A Friend of the Devil

by Bensiamin

Chapter 1


ATTRIBUTION: The idea for this novel came from a three-chapter story by Michael Davidson II that I read in 2002, and that was never completed. When I read it, I was mesmerized because the core character was so much like me: an ordained minister struggling with his identity and his sexual orientation, and all the consequences associated with that circumstance. This is the result germinated from that idea. Characters, location and major story elements have been changed, but for the core concept, I am indebted to Michael Davidson II.

This story is dedicated to Mihangel, who provided much needed counsel over the years and always encouraged me to write!

With thanks to Geron Kees and Cole Parker for encouragement and suggestions along the way!

I set out running but I take my time
A friend of the Devil is a friend of mine
If I get home before daylight
I just might get some sleep tonight

From "A Friend of the Devil" by The Grateful Dead"

Adventure is the product of mismanagement. That's a maxim I remember from my youth, direct from the mouth of an uncle who was a cynic. Of course, I knew it didn't apply to me. How could it? For it to apply, you have to implement the mismanagement that creates the adventure.

At age twenty-five I was still pretty sure I wasn't mismanaging much. I had a high level of certainty that I had my life together, but that meant I was living a linear life and didn't understand the complexities. If someone had told me in advance where the pitfalls were, what blind spots I had, I probably would have thanked them, but pretty well ignored the advice because you have to understand you're not perfect in order to take seriously advice well given. I'd read fiction, but my entire concept of love and self-discovery turned out be a fantasy that happened to "them," the characters in the novel. It was certainly not as challenging and painful as what I was about to experience.

The Willamette Valley runs north to south in Oregon between the Cascades and the Coast Range, much like the Central Valley runs in California. Except it's smaller, cooler, and greener until late summer. I'd driven through the Central Valley yesterday, now was in the Willamette. It's the center of Oregon's agriculture, and has among the most fertile soils in the country. The biggest single crop was grass seed, and in mid-summer it was approaching harvest and that meant huge fields of dark green grass paling to gold, one to two feet tall, waving in the wind and waiting for the harvester to arrive. The foothills were mainly orchards, stone fruit and walnuts. So, apart from Salem, the state capital and Portland, the largest city, it was a state that ran on ag and timber. Just like the Central Valley, I-5 runs down the middle of the Willamette Valley, and then crosses the Willamette River and runs through the hills to arrive in Portland. It was July and I was driving north on I-5 through the Willamette Valley, and it was beautiful.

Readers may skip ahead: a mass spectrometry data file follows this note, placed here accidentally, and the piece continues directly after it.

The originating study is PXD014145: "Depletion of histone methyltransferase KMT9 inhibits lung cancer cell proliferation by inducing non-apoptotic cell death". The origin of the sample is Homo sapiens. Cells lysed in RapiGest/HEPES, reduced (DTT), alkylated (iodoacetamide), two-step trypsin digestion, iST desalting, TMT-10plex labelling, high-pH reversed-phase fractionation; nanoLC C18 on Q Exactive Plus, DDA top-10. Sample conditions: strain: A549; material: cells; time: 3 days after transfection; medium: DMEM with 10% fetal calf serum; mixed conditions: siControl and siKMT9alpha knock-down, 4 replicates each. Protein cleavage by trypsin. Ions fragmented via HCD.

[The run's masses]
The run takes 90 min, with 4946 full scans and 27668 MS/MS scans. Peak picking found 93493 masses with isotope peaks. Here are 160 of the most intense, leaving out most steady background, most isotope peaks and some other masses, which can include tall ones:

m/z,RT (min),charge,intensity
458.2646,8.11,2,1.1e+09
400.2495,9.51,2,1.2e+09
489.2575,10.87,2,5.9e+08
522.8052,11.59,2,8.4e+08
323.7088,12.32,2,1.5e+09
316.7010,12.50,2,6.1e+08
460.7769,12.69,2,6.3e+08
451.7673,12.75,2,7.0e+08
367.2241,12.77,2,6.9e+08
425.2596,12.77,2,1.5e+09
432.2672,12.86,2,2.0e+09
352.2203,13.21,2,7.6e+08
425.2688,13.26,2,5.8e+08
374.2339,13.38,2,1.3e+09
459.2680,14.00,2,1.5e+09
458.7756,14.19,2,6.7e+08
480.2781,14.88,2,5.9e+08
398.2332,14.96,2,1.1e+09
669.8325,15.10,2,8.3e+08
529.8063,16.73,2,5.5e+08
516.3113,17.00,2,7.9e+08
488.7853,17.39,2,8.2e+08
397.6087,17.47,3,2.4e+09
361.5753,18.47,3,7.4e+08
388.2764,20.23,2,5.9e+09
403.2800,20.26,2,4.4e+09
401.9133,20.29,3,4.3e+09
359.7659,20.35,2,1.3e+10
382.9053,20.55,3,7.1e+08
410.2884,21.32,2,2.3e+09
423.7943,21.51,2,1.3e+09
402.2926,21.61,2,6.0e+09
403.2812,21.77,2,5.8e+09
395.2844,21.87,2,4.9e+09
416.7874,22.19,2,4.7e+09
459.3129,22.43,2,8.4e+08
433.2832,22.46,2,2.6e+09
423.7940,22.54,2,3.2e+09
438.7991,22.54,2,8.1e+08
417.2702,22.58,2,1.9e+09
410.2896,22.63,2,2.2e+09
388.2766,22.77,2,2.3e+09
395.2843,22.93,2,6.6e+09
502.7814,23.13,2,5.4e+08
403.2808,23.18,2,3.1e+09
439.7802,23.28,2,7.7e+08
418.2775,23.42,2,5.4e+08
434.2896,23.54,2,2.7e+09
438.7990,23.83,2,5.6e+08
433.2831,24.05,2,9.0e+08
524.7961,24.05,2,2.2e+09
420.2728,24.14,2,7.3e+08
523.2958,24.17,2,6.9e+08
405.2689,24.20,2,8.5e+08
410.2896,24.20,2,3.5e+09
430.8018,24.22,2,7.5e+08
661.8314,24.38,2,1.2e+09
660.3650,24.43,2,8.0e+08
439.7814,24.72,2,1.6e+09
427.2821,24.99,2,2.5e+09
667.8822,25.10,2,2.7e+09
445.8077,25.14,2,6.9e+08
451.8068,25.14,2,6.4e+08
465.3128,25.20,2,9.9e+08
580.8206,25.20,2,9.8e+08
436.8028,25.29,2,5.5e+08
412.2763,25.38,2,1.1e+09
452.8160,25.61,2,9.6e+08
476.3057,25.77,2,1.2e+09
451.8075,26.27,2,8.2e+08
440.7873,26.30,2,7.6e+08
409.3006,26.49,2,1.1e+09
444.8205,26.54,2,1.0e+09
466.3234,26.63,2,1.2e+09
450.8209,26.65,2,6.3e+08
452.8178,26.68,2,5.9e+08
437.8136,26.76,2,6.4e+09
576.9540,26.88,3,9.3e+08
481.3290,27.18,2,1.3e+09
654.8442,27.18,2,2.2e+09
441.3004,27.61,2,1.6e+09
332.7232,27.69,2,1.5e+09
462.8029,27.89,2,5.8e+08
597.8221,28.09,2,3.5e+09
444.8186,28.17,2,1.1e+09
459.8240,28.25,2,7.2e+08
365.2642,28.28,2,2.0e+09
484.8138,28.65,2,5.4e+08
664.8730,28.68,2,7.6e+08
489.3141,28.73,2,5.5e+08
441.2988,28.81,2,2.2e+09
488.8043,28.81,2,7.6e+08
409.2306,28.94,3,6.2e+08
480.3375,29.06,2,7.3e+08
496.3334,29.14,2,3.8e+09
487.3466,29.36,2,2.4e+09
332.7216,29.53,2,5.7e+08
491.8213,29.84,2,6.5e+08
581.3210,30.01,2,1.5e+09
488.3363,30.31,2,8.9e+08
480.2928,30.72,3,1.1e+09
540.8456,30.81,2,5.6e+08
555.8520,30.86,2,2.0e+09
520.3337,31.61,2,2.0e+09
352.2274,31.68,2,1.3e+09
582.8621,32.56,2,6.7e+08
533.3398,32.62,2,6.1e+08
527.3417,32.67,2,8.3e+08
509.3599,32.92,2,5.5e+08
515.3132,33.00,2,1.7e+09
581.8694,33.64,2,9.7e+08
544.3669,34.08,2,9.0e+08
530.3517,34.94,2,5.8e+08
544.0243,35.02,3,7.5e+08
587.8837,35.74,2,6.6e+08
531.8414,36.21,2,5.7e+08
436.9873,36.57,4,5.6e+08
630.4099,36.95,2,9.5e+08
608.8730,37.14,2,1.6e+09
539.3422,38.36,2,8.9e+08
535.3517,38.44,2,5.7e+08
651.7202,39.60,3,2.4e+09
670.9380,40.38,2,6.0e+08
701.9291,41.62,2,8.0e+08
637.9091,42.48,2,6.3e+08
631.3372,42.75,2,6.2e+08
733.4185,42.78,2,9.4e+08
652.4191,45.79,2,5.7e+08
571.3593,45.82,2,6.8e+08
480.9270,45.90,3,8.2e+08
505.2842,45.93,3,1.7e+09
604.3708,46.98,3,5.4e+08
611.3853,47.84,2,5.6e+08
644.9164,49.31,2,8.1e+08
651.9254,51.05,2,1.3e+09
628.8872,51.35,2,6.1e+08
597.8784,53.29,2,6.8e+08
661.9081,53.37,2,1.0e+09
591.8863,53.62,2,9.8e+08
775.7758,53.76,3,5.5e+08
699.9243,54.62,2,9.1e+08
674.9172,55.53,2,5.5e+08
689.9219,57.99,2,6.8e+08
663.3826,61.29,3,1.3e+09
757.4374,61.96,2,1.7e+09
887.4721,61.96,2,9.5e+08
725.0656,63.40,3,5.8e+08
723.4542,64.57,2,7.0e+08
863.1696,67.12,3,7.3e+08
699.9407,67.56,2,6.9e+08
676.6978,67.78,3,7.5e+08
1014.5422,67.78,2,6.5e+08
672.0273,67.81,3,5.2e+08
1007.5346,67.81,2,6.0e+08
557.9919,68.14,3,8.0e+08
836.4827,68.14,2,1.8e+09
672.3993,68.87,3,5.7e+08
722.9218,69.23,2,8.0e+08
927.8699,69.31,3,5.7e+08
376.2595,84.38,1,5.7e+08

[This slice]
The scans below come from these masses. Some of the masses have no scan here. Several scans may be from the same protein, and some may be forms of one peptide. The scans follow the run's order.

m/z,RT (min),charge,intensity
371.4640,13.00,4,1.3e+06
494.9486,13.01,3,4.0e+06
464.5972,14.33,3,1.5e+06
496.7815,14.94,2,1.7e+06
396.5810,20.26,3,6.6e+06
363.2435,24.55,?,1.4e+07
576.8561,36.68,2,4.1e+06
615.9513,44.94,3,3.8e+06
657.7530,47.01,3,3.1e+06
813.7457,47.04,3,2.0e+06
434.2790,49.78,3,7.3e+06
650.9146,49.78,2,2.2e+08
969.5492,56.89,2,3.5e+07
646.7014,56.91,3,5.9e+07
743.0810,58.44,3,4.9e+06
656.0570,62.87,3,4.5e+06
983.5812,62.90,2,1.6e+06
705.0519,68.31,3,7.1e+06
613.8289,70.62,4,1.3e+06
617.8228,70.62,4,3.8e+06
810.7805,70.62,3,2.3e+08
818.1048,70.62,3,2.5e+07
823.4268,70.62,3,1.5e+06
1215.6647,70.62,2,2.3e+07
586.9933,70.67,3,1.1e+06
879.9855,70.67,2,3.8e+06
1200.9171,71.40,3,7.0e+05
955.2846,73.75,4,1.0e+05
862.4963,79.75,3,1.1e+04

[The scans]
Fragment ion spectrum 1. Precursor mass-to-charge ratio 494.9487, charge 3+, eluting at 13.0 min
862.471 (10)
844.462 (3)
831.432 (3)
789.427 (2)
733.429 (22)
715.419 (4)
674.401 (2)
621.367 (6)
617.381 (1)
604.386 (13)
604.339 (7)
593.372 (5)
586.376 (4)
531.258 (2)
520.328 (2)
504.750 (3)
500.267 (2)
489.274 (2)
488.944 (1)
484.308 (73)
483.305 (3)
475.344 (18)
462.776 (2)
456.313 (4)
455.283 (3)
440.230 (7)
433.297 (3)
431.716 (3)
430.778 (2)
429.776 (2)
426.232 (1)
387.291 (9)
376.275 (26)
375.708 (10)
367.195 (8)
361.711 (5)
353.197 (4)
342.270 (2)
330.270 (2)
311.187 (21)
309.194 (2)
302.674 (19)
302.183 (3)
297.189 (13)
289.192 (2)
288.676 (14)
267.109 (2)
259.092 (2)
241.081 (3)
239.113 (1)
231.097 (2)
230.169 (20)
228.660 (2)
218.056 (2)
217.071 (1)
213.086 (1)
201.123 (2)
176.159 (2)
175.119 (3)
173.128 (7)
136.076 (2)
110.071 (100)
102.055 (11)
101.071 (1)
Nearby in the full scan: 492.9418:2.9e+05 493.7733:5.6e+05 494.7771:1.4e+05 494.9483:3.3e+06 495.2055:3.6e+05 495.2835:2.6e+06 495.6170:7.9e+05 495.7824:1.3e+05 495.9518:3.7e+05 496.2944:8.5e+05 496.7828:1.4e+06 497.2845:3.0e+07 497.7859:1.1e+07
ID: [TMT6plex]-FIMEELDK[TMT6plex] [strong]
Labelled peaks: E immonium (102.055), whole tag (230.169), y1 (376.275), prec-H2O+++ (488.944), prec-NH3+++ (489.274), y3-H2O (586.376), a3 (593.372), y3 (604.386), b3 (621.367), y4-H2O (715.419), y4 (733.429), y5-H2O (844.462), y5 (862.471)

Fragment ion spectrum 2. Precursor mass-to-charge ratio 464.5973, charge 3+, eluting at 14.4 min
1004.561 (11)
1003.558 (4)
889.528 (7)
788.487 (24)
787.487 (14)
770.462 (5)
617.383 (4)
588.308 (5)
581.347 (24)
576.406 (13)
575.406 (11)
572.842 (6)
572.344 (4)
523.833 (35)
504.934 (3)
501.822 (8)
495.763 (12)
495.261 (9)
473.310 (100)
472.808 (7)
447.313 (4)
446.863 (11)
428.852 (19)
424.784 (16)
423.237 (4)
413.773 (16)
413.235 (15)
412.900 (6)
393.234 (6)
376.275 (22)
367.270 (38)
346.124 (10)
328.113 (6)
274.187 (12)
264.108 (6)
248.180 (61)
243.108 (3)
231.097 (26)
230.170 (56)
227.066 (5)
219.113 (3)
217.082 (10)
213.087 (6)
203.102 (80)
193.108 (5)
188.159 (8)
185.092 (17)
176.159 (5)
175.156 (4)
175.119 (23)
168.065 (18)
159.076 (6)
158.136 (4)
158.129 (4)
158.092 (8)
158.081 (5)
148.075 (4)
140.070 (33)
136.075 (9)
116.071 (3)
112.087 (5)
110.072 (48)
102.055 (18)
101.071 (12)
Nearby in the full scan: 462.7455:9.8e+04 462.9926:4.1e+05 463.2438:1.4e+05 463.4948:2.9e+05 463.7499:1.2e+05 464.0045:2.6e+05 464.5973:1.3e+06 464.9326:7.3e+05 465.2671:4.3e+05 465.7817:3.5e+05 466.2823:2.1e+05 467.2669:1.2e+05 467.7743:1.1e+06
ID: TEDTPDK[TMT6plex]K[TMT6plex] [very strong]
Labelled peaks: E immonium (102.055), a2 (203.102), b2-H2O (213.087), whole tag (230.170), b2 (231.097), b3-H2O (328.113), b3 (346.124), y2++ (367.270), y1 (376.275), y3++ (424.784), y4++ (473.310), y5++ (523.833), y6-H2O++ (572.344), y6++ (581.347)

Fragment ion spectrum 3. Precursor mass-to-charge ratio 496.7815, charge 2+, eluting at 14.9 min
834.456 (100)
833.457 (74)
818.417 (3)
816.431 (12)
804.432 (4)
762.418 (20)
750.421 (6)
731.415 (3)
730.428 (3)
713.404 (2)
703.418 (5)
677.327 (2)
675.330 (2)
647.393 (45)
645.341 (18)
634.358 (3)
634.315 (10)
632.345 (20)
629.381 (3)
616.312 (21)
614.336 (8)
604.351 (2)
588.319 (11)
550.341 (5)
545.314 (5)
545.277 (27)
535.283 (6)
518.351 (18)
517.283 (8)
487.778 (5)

I'd graduated from seminary and been ordained. That's the way it usually goes. I was raised Presbyterian, went to seminary as one, was sponsored by my local Presbytery, and so when I graduated, after finding a church I was ordained as a Presbyterian minister. It happened to me as it happens to most, with not much thought at the time about what it meant. So, there I was: ordained and was now the Reverend David Ayers and heading for my first church. I had learned plenty of theology and tons of doctrine, had read lots of books and heard more than my share of sermons. I was ready to go, or so I thought. After graduating I'd started looking at open parishes and applying. I'd grown up on the east coast, went to an Ivy League university and graduated with honors, was easily accepted into and graduated again with honors from one of the best Evangelical seminaries. It was on the west coast, and I'd decided I liked the west. I liked the climate, I liked the country, I liked the mountains and the vistas, the proximity to the Pacific……I like everything about it except the size and congestion of the major cities. What I wasn't telling myself at the time was that I also wanted to stay out West because my dysfunctional family were all back East.